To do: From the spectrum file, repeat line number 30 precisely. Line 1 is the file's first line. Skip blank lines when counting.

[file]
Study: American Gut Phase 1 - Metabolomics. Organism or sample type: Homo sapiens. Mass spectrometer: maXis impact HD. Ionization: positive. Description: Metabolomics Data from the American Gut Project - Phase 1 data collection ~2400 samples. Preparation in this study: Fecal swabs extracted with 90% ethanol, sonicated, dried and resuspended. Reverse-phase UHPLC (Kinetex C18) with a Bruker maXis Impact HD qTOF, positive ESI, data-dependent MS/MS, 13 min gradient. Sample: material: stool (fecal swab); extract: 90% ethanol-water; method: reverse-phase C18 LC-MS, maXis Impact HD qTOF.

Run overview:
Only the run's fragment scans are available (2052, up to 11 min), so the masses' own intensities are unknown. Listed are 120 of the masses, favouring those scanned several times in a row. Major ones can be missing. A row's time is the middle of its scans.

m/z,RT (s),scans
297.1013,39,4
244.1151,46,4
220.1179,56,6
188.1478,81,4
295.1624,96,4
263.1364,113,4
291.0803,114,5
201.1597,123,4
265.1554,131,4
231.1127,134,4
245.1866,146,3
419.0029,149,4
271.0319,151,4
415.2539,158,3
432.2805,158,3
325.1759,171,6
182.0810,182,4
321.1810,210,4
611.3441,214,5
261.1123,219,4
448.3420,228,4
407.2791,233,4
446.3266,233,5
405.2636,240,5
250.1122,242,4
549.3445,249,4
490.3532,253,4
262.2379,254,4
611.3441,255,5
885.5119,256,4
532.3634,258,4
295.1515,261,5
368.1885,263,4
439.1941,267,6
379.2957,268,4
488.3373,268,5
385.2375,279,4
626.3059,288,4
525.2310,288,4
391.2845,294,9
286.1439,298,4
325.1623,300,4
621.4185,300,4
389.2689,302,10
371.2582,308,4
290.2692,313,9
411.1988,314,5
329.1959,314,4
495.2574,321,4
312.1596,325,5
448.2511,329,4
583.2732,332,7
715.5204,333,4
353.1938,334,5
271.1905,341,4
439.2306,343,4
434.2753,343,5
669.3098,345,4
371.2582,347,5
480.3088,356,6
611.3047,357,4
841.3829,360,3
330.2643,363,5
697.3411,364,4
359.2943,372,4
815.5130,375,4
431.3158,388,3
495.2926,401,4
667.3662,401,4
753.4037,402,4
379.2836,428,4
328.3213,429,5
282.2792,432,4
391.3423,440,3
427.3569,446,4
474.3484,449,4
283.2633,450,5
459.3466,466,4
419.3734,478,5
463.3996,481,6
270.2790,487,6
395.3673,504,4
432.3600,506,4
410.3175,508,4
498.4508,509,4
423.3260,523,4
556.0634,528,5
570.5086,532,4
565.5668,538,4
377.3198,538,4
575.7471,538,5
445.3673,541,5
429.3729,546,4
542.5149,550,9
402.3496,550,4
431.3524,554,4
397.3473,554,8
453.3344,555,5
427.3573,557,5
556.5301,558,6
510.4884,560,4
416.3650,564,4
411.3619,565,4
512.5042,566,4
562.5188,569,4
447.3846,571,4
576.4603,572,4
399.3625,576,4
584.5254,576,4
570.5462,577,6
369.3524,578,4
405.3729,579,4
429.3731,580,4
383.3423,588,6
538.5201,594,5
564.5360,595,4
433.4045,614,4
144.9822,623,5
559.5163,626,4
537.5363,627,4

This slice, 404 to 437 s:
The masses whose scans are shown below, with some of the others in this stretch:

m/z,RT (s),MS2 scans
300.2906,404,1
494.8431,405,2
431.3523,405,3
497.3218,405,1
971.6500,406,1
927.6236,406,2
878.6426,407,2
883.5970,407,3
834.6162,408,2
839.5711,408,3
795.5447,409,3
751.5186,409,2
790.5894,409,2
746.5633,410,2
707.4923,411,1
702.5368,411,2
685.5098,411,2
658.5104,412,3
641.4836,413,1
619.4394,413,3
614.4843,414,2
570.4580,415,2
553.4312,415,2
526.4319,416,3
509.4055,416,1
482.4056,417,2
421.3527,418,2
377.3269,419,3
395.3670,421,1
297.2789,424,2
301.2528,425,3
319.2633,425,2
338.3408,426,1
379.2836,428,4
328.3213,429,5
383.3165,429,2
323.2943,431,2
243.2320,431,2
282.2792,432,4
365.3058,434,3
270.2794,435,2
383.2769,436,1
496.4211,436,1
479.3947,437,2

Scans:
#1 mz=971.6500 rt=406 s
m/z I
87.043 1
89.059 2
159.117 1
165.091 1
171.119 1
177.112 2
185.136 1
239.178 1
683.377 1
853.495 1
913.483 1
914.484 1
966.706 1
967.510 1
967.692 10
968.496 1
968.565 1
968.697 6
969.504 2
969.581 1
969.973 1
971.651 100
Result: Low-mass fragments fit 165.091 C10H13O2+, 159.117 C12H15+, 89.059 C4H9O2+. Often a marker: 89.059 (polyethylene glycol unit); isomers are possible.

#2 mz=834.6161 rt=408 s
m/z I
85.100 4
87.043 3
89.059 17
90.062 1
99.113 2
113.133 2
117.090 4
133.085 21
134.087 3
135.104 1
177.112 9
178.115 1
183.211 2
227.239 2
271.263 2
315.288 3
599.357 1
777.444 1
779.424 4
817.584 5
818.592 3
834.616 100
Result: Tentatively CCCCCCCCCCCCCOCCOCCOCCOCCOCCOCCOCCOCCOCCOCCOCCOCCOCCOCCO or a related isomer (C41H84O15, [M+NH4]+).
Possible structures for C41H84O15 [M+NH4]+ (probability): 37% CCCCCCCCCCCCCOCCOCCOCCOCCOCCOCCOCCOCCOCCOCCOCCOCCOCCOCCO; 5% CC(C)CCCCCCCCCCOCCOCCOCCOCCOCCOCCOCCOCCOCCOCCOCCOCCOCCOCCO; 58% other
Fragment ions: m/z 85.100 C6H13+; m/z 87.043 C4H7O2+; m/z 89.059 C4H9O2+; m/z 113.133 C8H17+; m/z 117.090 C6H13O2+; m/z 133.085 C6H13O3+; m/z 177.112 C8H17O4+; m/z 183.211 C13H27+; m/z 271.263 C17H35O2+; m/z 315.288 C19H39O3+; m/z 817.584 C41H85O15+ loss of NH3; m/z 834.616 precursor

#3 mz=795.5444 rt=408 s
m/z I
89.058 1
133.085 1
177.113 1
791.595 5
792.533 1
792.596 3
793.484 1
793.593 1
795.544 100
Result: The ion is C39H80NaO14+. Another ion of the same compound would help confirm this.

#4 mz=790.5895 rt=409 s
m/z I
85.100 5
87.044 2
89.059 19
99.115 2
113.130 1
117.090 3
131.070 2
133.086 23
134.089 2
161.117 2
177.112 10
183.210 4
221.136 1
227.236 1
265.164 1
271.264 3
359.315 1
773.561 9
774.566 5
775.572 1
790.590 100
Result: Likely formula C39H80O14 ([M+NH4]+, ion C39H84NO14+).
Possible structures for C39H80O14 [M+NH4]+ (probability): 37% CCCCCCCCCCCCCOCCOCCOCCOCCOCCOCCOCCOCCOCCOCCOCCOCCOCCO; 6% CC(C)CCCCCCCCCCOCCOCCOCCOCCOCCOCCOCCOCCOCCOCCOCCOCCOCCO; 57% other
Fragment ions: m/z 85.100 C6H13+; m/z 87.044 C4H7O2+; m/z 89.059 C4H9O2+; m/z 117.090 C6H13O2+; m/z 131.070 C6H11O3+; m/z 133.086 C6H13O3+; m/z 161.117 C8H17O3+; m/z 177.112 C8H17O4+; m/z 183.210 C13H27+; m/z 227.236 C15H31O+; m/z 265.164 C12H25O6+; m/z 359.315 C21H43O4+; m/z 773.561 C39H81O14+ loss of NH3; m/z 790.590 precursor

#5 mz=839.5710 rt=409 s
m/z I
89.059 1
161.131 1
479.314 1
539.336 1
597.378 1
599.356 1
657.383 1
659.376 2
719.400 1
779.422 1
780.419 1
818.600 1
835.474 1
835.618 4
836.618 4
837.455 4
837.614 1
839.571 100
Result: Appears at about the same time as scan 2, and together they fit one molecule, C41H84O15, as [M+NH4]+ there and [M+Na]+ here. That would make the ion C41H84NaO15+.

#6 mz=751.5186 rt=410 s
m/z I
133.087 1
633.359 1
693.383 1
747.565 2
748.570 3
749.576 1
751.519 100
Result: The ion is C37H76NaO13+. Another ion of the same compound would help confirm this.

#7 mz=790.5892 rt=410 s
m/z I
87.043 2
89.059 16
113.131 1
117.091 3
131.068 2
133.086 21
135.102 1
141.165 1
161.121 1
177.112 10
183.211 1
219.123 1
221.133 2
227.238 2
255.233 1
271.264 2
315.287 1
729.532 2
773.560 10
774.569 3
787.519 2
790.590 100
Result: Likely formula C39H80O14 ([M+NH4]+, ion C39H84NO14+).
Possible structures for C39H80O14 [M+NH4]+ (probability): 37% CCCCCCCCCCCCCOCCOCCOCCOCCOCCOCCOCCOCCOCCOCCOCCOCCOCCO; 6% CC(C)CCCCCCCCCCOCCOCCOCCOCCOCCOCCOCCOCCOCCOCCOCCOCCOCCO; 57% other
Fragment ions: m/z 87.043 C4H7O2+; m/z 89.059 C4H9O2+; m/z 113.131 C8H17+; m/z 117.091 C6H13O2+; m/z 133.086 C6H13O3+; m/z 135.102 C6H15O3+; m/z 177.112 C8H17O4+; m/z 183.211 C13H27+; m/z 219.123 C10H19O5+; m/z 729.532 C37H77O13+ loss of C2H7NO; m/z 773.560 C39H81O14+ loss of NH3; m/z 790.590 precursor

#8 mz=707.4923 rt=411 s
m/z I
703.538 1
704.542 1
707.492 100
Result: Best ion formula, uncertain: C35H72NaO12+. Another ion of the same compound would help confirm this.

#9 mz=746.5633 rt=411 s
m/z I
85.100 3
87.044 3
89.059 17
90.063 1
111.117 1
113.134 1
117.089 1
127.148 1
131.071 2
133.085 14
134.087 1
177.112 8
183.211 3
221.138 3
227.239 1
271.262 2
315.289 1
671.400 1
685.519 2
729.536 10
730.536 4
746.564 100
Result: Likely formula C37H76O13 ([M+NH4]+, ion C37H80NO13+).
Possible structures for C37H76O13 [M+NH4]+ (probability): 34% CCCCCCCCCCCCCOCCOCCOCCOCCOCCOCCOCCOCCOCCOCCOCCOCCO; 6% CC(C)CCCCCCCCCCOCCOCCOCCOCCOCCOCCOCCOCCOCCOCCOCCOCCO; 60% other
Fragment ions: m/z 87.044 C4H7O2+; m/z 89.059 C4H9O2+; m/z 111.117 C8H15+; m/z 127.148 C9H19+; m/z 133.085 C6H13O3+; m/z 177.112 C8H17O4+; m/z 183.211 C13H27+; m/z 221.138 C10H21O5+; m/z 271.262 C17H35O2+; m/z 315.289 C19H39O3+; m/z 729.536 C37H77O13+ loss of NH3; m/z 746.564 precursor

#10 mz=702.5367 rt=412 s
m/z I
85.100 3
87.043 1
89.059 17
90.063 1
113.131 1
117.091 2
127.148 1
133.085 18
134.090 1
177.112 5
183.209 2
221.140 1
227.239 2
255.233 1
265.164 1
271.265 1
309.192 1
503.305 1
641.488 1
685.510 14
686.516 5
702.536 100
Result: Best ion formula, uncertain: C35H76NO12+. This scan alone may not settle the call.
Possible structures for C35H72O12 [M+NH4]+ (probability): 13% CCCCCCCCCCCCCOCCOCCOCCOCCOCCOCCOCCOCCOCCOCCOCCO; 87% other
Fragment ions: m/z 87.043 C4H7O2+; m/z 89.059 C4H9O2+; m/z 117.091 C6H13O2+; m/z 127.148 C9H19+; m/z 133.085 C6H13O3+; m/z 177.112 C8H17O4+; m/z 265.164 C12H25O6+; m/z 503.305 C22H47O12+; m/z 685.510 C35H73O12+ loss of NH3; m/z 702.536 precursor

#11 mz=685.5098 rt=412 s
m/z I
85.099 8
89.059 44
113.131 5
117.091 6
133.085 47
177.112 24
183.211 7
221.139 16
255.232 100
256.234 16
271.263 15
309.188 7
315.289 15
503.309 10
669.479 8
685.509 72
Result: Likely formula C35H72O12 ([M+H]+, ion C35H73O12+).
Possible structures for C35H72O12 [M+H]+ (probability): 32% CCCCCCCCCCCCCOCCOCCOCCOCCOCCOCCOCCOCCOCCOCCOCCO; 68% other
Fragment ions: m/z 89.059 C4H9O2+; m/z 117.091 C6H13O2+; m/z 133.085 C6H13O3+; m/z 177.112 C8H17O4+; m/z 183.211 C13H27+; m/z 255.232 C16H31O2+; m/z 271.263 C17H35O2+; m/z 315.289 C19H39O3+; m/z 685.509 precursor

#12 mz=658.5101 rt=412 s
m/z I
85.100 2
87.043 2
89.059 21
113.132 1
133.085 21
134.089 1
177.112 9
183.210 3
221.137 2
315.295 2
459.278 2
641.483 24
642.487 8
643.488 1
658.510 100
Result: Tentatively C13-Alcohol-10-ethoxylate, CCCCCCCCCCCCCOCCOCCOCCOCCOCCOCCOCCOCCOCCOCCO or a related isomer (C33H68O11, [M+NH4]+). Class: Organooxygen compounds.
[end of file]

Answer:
549.3445,249,4